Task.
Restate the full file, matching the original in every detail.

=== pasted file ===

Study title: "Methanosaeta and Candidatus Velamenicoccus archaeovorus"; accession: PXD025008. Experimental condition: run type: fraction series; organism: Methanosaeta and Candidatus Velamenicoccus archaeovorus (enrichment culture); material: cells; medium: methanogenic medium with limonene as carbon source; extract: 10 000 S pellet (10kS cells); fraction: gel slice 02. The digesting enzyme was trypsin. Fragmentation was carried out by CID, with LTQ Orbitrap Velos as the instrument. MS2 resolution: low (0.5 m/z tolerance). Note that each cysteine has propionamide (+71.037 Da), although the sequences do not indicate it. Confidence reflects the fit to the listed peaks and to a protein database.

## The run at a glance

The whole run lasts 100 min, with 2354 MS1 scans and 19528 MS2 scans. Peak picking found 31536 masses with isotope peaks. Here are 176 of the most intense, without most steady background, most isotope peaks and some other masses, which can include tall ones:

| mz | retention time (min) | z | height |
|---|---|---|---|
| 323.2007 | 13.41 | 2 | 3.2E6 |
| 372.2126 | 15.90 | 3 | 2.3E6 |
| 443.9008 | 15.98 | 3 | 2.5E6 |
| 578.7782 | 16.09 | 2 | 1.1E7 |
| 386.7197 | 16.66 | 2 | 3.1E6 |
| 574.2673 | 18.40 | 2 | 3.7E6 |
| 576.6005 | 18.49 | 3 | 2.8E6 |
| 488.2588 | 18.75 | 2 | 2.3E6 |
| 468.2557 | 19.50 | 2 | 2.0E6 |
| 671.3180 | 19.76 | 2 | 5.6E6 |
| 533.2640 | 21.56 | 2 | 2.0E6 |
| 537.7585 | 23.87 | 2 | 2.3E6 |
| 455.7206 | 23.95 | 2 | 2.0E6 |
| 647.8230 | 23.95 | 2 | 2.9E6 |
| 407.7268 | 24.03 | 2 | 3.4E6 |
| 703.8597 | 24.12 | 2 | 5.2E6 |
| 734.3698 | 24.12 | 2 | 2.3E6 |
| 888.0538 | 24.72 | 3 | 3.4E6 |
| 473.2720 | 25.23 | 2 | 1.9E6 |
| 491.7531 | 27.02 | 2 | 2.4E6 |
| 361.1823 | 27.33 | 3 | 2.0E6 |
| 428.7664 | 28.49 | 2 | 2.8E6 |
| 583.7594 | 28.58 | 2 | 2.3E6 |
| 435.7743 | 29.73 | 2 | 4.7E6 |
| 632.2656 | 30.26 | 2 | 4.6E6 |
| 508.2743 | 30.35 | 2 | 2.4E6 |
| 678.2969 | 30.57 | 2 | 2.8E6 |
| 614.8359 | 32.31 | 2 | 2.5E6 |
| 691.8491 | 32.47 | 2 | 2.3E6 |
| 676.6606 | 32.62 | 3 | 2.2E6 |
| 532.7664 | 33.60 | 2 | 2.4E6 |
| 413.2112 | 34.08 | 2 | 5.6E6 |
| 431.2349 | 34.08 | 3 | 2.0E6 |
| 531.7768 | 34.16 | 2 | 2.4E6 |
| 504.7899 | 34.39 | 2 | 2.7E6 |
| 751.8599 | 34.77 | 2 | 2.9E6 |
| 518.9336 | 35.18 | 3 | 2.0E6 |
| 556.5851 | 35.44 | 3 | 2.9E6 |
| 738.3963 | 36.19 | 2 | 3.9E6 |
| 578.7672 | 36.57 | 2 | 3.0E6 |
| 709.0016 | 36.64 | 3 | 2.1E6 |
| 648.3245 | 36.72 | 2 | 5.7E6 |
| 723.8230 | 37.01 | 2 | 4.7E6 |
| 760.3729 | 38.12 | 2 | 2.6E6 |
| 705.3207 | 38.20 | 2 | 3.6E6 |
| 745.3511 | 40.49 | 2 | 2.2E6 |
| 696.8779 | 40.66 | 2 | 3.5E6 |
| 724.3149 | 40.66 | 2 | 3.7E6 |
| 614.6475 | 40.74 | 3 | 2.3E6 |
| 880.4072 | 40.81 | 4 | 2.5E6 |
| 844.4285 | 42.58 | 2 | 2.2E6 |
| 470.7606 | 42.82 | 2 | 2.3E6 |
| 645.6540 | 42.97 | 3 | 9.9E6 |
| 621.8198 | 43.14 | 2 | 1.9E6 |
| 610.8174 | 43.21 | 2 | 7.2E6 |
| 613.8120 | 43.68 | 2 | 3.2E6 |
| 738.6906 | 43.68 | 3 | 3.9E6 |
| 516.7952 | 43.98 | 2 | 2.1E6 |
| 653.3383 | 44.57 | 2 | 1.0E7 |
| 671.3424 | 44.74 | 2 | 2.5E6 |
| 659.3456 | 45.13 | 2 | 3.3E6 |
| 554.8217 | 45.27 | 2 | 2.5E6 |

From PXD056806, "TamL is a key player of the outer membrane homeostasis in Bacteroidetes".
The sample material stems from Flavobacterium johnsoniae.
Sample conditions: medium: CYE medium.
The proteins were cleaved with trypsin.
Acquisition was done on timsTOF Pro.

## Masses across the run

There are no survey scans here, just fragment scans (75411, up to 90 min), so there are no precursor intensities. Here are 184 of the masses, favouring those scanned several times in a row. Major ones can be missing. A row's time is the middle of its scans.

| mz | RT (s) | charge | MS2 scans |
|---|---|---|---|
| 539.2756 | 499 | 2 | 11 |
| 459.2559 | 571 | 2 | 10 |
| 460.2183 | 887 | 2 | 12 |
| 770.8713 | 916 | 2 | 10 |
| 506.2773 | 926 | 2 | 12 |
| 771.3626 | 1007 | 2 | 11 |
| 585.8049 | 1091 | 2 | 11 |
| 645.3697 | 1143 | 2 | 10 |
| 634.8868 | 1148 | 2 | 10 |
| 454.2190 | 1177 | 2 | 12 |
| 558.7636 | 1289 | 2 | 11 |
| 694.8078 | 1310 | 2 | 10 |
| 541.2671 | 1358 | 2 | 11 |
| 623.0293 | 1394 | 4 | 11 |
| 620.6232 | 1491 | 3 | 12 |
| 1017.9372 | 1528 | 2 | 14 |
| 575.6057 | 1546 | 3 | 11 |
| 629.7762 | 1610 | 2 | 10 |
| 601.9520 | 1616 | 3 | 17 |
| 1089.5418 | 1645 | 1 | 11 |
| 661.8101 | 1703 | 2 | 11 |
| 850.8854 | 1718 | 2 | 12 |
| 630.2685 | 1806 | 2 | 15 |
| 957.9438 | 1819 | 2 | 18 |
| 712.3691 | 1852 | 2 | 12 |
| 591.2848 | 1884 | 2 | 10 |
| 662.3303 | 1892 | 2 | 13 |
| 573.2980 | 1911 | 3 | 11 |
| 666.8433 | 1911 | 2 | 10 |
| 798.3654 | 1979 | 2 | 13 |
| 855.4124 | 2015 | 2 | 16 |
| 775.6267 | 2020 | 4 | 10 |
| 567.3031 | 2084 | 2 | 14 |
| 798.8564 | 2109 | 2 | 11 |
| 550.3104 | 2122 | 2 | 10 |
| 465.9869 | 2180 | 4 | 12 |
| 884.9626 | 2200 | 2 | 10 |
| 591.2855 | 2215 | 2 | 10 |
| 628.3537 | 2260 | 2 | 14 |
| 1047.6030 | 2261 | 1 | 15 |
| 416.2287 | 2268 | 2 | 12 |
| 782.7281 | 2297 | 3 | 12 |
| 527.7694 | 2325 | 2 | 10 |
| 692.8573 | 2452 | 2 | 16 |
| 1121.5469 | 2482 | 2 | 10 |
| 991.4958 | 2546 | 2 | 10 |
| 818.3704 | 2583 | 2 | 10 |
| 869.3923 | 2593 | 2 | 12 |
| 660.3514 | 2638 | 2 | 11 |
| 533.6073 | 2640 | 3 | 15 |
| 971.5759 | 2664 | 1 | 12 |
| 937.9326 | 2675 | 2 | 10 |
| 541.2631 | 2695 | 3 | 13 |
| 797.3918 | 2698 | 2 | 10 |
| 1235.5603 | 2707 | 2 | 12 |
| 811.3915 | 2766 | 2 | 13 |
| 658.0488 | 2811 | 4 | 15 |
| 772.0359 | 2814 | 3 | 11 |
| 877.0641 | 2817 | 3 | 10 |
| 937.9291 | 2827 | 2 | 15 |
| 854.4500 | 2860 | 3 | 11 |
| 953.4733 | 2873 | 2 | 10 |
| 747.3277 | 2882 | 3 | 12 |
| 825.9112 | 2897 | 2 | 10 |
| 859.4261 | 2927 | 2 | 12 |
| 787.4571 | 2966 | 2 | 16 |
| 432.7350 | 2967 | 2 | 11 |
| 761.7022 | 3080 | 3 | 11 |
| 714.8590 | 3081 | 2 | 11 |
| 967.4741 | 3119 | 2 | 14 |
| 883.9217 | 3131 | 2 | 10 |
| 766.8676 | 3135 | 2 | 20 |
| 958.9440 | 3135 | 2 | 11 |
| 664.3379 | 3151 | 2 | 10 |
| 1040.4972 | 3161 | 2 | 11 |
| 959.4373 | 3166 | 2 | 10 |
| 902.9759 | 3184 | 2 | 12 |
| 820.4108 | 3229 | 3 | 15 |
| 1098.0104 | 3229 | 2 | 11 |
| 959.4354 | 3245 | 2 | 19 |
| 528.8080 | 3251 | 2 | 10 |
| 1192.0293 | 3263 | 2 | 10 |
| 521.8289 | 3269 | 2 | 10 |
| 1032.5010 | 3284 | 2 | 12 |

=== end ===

Study title: "Methanosaeta and Candidatus Velamenicoccus archaeovorus"; accession: PXD025008. Experimental condition: run type: fraction series; organism: Methanosaeta and Candidatus Velamenicoccus archaeovorus (enrichment culture); material: cells; medium: methanogenic medium with limonene as carbon source; extract: 10 000 S pellet (10kS cells); fraction: gel slice 02. The digesting enzyme was trypsin. Fragmentation was carried out by CID, with LTQ Orbitrap Velos as the instrument. MS2 resolution: low (0.5 m/z tolerance). Note that each cysteine has propionamide (+71.037 Da), although the sequences do not indicate it. Confidence reflects the fit to the listed peaks and to a protein database.

## The run at a glance

The whole run lasts 100 min, with 2354 MS1 scans and 19528 MS2 scans. Peak picking found 31536 masses with isotope peaks. Here are 176 of the most intense, without most steady background, most isotope peaks and some other masses, which can include tall ones:

| mz | retention time (min) | z | height |
|---|---|---|---|
| 323.2007 | 13.41 | 2 | 3.2E6 |
| 372.2126 | 15.90 | 3 | 2.3E6 |
| 443.9008 | 15.98 | 3 | 2.5E6 |
| 578.7782 | 16.09 | 2 | 1.1E7 |
| 386.7197 | 16.66 | 2 | 3.1E6 |
| 574.2673 | 18.40 | 2 | 3.7E6 |
| 576.6005 | 18.49 | 3 | 2.8E6 |
| 488.2588 | 18.75 | 2 | 2.3E6 |
| 468.2557 | 19.50 | 2 | 2.0E6 |
| 671.3180 | 19.76 | 2 | 5.6E6 |
| 533.2640 | 21.56 | 2 | 2.0E6 |
| 537.7585 | 23.87 | 2 | 2.3E6 |
| 455.7206 | 23.95 | 2 | 2.0E6 |
| 647.8230 | 23.95 | 2 | 2.9E6 |
| 407.7268 | 24.03 | 2 | 3.4E6 |
| 703.8597 | 24.12 | 2 | 5.2E6 |
| 734.3698 | 24.12 | 2 | 2.3E6 |
| 888.0538 | 24.72 | 3 | 3.4E6 |
| 473.2720 | 25.23 | 2 | 1.9E6 |
| 491.7531 | 27.02 | 2 | 2.4E6 |
| 361.1823 | 27.33 | 3 | 2.0E6 |
| 428.7664 | 28.49 | 2 | 2.8E6 |
| 583.7594 | 28.58 | 2 | 2.3E6 |
| 435.7743 | 29.73 | 2 | 4.7E6 |
| 632.2656 | 30.26 | 2 | 4.6E6 |
| 508.2743 | 30.35 | 2 | 2.4E6 |
| 678.2969 | 30.57 | 2 | 2.8E6 |
| 614.8359 | 32.31 | 2 | 2.5E6 |
| 691.8491 | 32.47 | 2 | 2.3E6 |
| 676.6606 | 32.62 | 3 | 2.2E6 |
| 532.7664 | 33.60 | 2 | 2.4E6 |
| 413.2112 | 34.08 | 2 | 5.6E6 |
| 431.2349 | 34.08 | 3 | 2.0E6 |
| 531.7768 | 34.16 | 2 | 2.4E6 |
| 504.7899 | 34.39 | 2 | 2.7E6 |
| 751.8599 | 34.77 | 2 | 2.9E6 |
| 518.9336 | 35.18 | 3 | 2.0E6 |
| 556.5851 | 35.44 | 3 | 2.9E6 |
| 738.3963 | 36.19 | 2 | 3.9E6 |
| 578.7672 | 36.57 | 2 | 3.0E6 |
| 709.0016 | 36.64 | 3 | 2.1E6 |
| 648.3245 | 36.72 | 2 | 5.7E6 |
| 723.8230 | 37.01 | 2 | 4.7E6 |
| 760.3729 | 38.12 | 2 | 2.6E6 |
| 705.3207 | 38.20 | 2 | 3.6E6 |
| 745.3511 | 40.49 | 2 | 2.2E6 |
| 696.8779 | 40.66 | 2 | 3.5E6 |
| 724.3149 | 40.66 | 2 | 3.7E6 |
| 614.6475 | 40.74 | 3 | 2.3E6 |
| 880.4072 | 40.81 | 4 | 2.5E6 |
| 844.4285 | 42.58 | 2 | 2.2E6 |
| 470.7606 | 42.82 | 2 | 2.3E6 |
| 645.6540 | 42.97 | 3 | 9.9E6 |
| 621.8198 | 43.14 | 2 | 1.9E6 |
| 610.8174 | 43.21 | 2 | 7.2E6 |
| 613.8120 | 43.68 | 2 | 3.2E6 |
| 738.6906 | 43.68 | 3 | 3.9E6 |
| 516.7952 | 43.98 | 2 | 2.1E6 |
| 653.3383 | 44.57 | 2 | 1.0E7 |
| 671.3424 | 44.74 | 2 | 2.5E6 |
| 659.3456 | 45.13 | 2 | 3.3E6 |
| 554.8217 | 45.27 | 2 | 2.5E6 |

From PXD056806, "TamL is a key player of the outer membrane homeostasis in Bacteroidetes".
The sample material stems from Flavobacterium johnsoniae.
Sample conditions: medium: CYE medium.
The proteins were cleaved with trypsin.
Acquisition was done on timsTOF Pro.

## Masses across the run

There are no survey scans here, just fragment scans (75411, up to 90 min), so there are no precursor intensities. Here are 184 of the masses, favouring those scanned several times in a row. Major ones can be missing. A row's time is the middle of its scans.

| mz | RT (s) | charge | MS2 scans |
|---|---|---|---|
| 539.2756 | 499 | 2 | 11 |
| 459.2559 | 571 | 2 | 10 |
| 460.2183 | 887 | 2 | 12 |
| 770.8713 | 916 | 2 | 10 |
| 506.2773 | 926 | 2 | 12 |
| 771.3626 | 1007 | 2 | 11 |
| 585.8049 | 1091 | 2 | 11 |
| 645.3697 | 1143 | 2 | 10 |
| 634.8868 | 1148 | 2 | 10 |
| 454.2190 | 1177 | 2 | 12 |
| 558.7636 | 1289 | 2 | 11 |
| 694.8078 | 1310 | 2 | 10 |
| 541.2671 | 1358 | 2 | 11 |
| 623.0293 | 1394 | 4 | 11 |
| 620.6232 | 1491 | 3 | 12 |
| 1017.9372 | 1528 | 2 | 14 |
| 575.6057 | 1546 | 3 | 11 |
| 629.7762 | 1610 | 2 | 10 |
| 601.9520 | 1616 | 3 | 17 |
| 1089.5418 | 1645 | 1 | 11 |
| 661.8101 | 1703 | 2 | 11 |
| 850.8854 | 1718 | 2 | 12 |
| 630.2685 | 1806 | 2 | 15 |
| 957.9438 | 1819 | 2 | 18 |
| 712.3691 | 1852 | 2 | 12 |
| 591.2848 | 1884 | 2 | 10 |
| 662.3303 | 1892 | 2 | 13 |
| 573.2980 | 1911 | 3 | 11 |
| 666.8433 | 1911 | 2 | 10 |
| 798.3654 | 1979 | 2 | 13 |
| 855.4124 | 2015 | 2 | 16 |
| 775.6267 | 2020 | 4 | 10 |
| 567.3031 | 2084 | 2 | 14 |
| 798.8564 | 2109 | 2 | 11 |
| 550.3104 | 2122 | 2 | 10 |
| 465.9869 | 2180 | 4 | 12 |
| 884.9626 | 2200 | 2 | 10 |
| 591.2855 | 2215 | 2 | 10 |
| 628.3537 | 2260 | 2 | 14 |
| 1047.6030 | 2261 | 1 | 15 |
| 416.2287 | 2268 | 2 | 12 |
| 782.7281 | 2297 | 3 | 12 |
| 527.7694 | 2325 | 2 | 10 |
| 692.8573 | 2452 | 2 | 16 |
| 1121.5469 | 2482 | 2 | 10 |
| 991.4958 | 2546 | 2 | 10 |
| 818.3704 | 2583 | 2 | 10 |
| 869.3923 | 2593 | 2 | 12 |
| 660.3514 | 2638 | 2 | 11 |
| 533.6073 | 2640 | 3 | 15 |
| 971.5759 | 2664 | 1 | 12 |
| 937.9326 | 2675 | 2 | 10 |
| 541.2631 | 2695 | 3 | 13 |
| 797.3918 | 2698 | 2 | 10 |
| 1235.5603 | 2707 | 2 | 12 |
| 811.3915 | 2766 | 2 | 13 |
| 658.0488 | 2811 | 4 | 15 |
| 772.0359 | 2814 | 3 | 11 |
| 877.0641 | 2817 | 3 | 10 |
| 937.9291 | 2827 | 2 | 15 |
| 854.4500 | 2860 | 3 | 11 |
| 953.4733 | 2873 | 2 | 10 |
| 747.3277 | 2882 | 3 | 12 |
| 825.9112 | 2897 | 2 | 10 |
| 859.4261 | 2927 | 2 | 12 |
| 787.4571 | 2966 | 2 | 16 |
| 432.7350 | 2967 | 2 | 11 |
| 761.7022 | 3080 | 3 | 11 |
| 714.8590 | 3081 | 2 | 11 |
| 967.4741 | 3119 | 2 | 14 |
| 883.9217 | 3131 | 2 | 10 |
| 766.8676 | 3135 | 2 | 20 |
| 958.9440 | 3135 | 2 | 11 |
| 664.3379 | 3151 | 2 | 10 |
| 1040.4972 | 3161 | 2 | 11 |
| 959.4373 | 3166 | 2 | 10 |
| 902.9759 | 3184 | 2 | 12 |
| 820.4108 | 3229 | 3 | 15 |
| 1098.0104 | 3229 | 2 | 11 |
| 959.4354 | 3245 | 2 | 19 |
| 528.8080 | 3251 | 2 | 10 |
| 1192.0293 | 3263 | 2 | 10 |
| 521.8289 | 3269 | 2 | 10 |
| 1032.5010 | 3284 | 2 | 12 |